It is preferable that the current detecting device further includes a shield case made of magnetic material and housing the first core and the second core along with the first coil and the second coil.

It is preferable that, in the current detecting device, an impedance element or a low pass filter is located in a path in which the excitation signal flows from the excitation unit to the first coil and the second coil.

It is preferable that, in the current detecting device, the excitation unit is configured to shape a signal waveform of the excitation signal to a sine wave, a triangular wave, or a trapezoidal wave.

It is preferable that, in the current detecting device, the excitation unit is configured to shape a signal waveform of the excitation signal to a square wave.

It is preferable that the current detecting device further includes a signal voltage measurement unit configured to measure a signal voltage of the excitation signal that is applied to the first coil and the second coil.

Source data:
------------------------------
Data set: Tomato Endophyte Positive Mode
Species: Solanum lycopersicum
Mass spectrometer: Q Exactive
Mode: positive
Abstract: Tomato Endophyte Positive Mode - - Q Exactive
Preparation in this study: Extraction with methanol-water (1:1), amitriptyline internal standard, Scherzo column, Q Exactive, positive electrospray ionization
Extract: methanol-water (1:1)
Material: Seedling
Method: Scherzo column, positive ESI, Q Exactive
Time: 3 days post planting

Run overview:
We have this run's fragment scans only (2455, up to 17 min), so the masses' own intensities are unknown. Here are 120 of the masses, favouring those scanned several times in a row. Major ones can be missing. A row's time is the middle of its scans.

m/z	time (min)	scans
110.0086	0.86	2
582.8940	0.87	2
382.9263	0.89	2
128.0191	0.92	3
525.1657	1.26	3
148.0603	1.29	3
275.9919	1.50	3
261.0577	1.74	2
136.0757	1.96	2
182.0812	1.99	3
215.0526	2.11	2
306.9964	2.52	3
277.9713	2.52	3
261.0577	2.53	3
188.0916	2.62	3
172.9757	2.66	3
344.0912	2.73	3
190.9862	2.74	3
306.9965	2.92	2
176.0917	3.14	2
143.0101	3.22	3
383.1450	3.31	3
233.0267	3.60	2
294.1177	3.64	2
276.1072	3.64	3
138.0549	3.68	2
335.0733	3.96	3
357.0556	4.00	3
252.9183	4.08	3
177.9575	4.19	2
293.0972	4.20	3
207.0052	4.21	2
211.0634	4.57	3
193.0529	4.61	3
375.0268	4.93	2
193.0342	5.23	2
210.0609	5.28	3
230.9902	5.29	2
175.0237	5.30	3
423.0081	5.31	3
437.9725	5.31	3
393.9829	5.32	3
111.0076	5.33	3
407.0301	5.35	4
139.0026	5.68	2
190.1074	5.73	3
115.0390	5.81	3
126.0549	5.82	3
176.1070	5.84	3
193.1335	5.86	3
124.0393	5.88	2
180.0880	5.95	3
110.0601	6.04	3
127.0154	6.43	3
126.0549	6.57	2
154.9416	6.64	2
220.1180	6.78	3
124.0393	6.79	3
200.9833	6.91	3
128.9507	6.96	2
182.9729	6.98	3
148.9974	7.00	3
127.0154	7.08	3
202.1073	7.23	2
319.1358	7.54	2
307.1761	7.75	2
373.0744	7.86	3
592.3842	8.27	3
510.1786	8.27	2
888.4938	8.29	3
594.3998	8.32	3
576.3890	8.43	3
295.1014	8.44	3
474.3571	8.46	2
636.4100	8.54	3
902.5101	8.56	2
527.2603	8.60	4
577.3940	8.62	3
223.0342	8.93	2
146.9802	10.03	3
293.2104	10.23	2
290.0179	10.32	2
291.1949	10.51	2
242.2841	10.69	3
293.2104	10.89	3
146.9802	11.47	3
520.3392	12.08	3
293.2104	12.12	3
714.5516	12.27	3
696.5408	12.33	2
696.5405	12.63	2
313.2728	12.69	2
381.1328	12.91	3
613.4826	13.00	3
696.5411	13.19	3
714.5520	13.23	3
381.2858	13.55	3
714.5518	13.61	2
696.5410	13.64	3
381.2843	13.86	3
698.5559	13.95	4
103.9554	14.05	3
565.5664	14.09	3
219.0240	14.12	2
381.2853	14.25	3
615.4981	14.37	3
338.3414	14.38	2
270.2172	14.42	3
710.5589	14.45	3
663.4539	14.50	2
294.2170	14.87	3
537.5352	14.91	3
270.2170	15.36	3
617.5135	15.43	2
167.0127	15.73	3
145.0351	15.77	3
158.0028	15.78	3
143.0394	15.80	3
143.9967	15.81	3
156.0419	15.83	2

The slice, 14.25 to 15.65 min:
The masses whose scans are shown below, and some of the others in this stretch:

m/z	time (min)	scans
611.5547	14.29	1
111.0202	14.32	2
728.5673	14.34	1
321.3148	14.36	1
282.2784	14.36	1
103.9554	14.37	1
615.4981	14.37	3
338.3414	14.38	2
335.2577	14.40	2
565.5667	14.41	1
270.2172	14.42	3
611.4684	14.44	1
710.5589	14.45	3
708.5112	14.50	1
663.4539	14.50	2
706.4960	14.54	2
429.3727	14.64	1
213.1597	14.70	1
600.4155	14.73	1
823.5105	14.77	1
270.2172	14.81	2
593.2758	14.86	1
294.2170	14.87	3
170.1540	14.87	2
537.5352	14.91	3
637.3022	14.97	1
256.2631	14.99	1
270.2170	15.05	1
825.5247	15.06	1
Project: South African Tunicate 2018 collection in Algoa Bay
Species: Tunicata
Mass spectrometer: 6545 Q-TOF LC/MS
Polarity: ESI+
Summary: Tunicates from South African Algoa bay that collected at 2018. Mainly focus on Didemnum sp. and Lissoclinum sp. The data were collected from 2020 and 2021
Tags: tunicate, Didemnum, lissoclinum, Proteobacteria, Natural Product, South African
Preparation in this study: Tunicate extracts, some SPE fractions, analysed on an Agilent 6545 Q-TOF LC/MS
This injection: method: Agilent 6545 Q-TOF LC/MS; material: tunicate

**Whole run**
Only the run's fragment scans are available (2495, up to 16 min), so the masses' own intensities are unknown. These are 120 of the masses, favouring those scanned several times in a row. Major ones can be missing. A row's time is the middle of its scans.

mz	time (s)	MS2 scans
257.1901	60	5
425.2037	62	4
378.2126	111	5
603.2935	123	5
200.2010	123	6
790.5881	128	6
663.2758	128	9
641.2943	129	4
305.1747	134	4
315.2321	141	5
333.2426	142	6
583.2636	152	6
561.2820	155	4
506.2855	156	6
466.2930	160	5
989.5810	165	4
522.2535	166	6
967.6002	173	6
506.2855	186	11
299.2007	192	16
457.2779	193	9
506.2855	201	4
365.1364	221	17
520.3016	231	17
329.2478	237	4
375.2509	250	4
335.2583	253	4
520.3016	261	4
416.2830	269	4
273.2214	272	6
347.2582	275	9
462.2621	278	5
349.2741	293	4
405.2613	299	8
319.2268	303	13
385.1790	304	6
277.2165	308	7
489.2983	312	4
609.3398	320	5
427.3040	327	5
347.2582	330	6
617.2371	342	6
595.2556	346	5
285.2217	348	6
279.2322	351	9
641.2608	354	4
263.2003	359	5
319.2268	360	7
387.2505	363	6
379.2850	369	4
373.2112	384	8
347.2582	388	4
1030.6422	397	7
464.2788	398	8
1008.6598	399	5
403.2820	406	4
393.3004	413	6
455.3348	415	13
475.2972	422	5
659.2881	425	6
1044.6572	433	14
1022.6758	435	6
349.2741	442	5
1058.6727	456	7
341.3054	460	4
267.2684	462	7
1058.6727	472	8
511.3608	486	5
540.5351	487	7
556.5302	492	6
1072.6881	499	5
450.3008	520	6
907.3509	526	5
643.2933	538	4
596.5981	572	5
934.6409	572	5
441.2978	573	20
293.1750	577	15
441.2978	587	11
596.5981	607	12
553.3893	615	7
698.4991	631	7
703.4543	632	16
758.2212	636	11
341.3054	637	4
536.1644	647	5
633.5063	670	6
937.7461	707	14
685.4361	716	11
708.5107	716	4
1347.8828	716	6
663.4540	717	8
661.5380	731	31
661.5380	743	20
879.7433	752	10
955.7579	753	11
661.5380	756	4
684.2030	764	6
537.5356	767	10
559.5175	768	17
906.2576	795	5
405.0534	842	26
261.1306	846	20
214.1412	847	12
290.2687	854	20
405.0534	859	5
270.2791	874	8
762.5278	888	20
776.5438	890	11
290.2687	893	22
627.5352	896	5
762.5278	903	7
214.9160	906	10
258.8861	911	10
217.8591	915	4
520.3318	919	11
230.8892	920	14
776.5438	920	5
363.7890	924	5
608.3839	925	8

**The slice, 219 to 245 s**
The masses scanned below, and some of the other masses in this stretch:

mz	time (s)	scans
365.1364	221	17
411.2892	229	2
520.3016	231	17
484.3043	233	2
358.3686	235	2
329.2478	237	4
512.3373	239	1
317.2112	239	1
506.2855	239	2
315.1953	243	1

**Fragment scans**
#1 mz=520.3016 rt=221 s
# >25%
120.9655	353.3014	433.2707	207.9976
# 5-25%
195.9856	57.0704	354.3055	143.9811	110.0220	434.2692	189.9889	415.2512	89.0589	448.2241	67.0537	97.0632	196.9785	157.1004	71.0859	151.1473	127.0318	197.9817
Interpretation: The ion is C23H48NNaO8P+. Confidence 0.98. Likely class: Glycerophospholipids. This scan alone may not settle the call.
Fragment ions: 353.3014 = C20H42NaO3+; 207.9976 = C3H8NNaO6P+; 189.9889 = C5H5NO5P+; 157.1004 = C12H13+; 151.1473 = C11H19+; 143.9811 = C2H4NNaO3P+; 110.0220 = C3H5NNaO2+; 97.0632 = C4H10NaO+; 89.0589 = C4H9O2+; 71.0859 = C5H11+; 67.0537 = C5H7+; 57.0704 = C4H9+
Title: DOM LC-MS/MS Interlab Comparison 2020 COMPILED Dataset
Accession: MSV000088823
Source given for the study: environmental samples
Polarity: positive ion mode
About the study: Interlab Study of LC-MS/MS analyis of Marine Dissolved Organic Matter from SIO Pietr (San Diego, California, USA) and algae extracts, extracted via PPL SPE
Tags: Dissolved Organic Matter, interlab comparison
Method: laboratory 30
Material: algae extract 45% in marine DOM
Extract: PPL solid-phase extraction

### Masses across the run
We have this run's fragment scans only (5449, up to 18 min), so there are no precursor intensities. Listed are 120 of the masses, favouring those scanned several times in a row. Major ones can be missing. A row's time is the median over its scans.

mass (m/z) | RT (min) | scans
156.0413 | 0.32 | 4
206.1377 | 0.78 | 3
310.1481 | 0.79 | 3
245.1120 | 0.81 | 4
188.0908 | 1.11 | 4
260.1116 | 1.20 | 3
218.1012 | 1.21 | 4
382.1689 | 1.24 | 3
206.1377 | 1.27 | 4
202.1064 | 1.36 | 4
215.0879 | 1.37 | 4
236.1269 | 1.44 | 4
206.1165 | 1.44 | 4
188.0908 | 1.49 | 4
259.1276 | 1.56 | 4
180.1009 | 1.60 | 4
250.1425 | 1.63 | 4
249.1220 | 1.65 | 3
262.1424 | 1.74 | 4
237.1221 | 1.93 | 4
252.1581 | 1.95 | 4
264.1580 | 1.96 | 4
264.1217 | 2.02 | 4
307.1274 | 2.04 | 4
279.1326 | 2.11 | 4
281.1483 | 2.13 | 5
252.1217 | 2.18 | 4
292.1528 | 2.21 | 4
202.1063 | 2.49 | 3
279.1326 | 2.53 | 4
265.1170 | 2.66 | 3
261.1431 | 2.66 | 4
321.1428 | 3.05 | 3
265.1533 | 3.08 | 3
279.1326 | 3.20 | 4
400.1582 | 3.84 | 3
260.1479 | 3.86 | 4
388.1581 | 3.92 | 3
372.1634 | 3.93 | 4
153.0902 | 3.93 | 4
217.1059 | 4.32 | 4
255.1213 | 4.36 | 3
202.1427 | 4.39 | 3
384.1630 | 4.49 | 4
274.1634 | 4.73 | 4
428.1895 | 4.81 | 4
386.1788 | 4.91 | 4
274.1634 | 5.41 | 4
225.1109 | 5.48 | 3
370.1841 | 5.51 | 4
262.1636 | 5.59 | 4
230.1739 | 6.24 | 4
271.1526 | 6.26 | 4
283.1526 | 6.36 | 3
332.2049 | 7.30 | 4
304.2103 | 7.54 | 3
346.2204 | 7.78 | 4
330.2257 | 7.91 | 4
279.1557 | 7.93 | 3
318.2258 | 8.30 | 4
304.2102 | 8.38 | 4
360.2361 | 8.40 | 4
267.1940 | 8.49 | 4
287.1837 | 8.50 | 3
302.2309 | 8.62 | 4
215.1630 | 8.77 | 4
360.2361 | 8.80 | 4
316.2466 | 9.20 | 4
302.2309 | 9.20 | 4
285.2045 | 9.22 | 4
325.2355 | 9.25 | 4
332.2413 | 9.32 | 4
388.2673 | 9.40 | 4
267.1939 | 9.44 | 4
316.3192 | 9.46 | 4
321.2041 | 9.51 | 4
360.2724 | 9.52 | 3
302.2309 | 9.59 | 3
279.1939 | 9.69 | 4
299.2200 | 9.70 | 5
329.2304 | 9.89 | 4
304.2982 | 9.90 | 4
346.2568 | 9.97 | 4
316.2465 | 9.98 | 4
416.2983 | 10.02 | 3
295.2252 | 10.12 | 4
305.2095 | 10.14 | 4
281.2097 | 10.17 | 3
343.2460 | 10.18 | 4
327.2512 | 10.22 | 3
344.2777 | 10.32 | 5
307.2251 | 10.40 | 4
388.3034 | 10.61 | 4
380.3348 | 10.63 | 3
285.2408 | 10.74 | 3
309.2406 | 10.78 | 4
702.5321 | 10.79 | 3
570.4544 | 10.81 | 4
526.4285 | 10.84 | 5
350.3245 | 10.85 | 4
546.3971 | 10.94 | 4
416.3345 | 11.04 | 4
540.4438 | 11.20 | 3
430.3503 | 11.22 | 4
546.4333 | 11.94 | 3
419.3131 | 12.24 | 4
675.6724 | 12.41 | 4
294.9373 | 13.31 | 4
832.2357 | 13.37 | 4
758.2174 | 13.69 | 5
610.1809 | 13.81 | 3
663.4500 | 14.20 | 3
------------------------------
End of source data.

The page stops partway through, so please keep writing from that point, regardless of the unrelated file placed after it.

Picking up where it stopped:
It is preferable that the current detecting device further includes a signal current measurement unit configured to measure a signal current of the excitation signal that flows in the first coil and the second coil.

It is preferable that the current detecting device further includes a comparison unit configured to compare a measured value of the signal voltage or the signal current with a predetermined threshold value.

It is preferable that the current detecting device further includes a frequency extraction unit configured to extract a frequency corresponding to twice the given frequency from the excitation signal, and the feedback unit is configured to generate the feedback signal based on the frequency extracted by the frequency extraction unit.

It is preferable that, in the current detecting device, the feedback unit is configured to output the excitation signal having a waveform which is symmetric in positive and negative, the current detecting device further includes a peak hold unit configured to hold positive and negative peak values of the excitation signal, and the feedback unit is configured to generate the feedback signal from the positive and negative peak values that are held in the peak hold unit.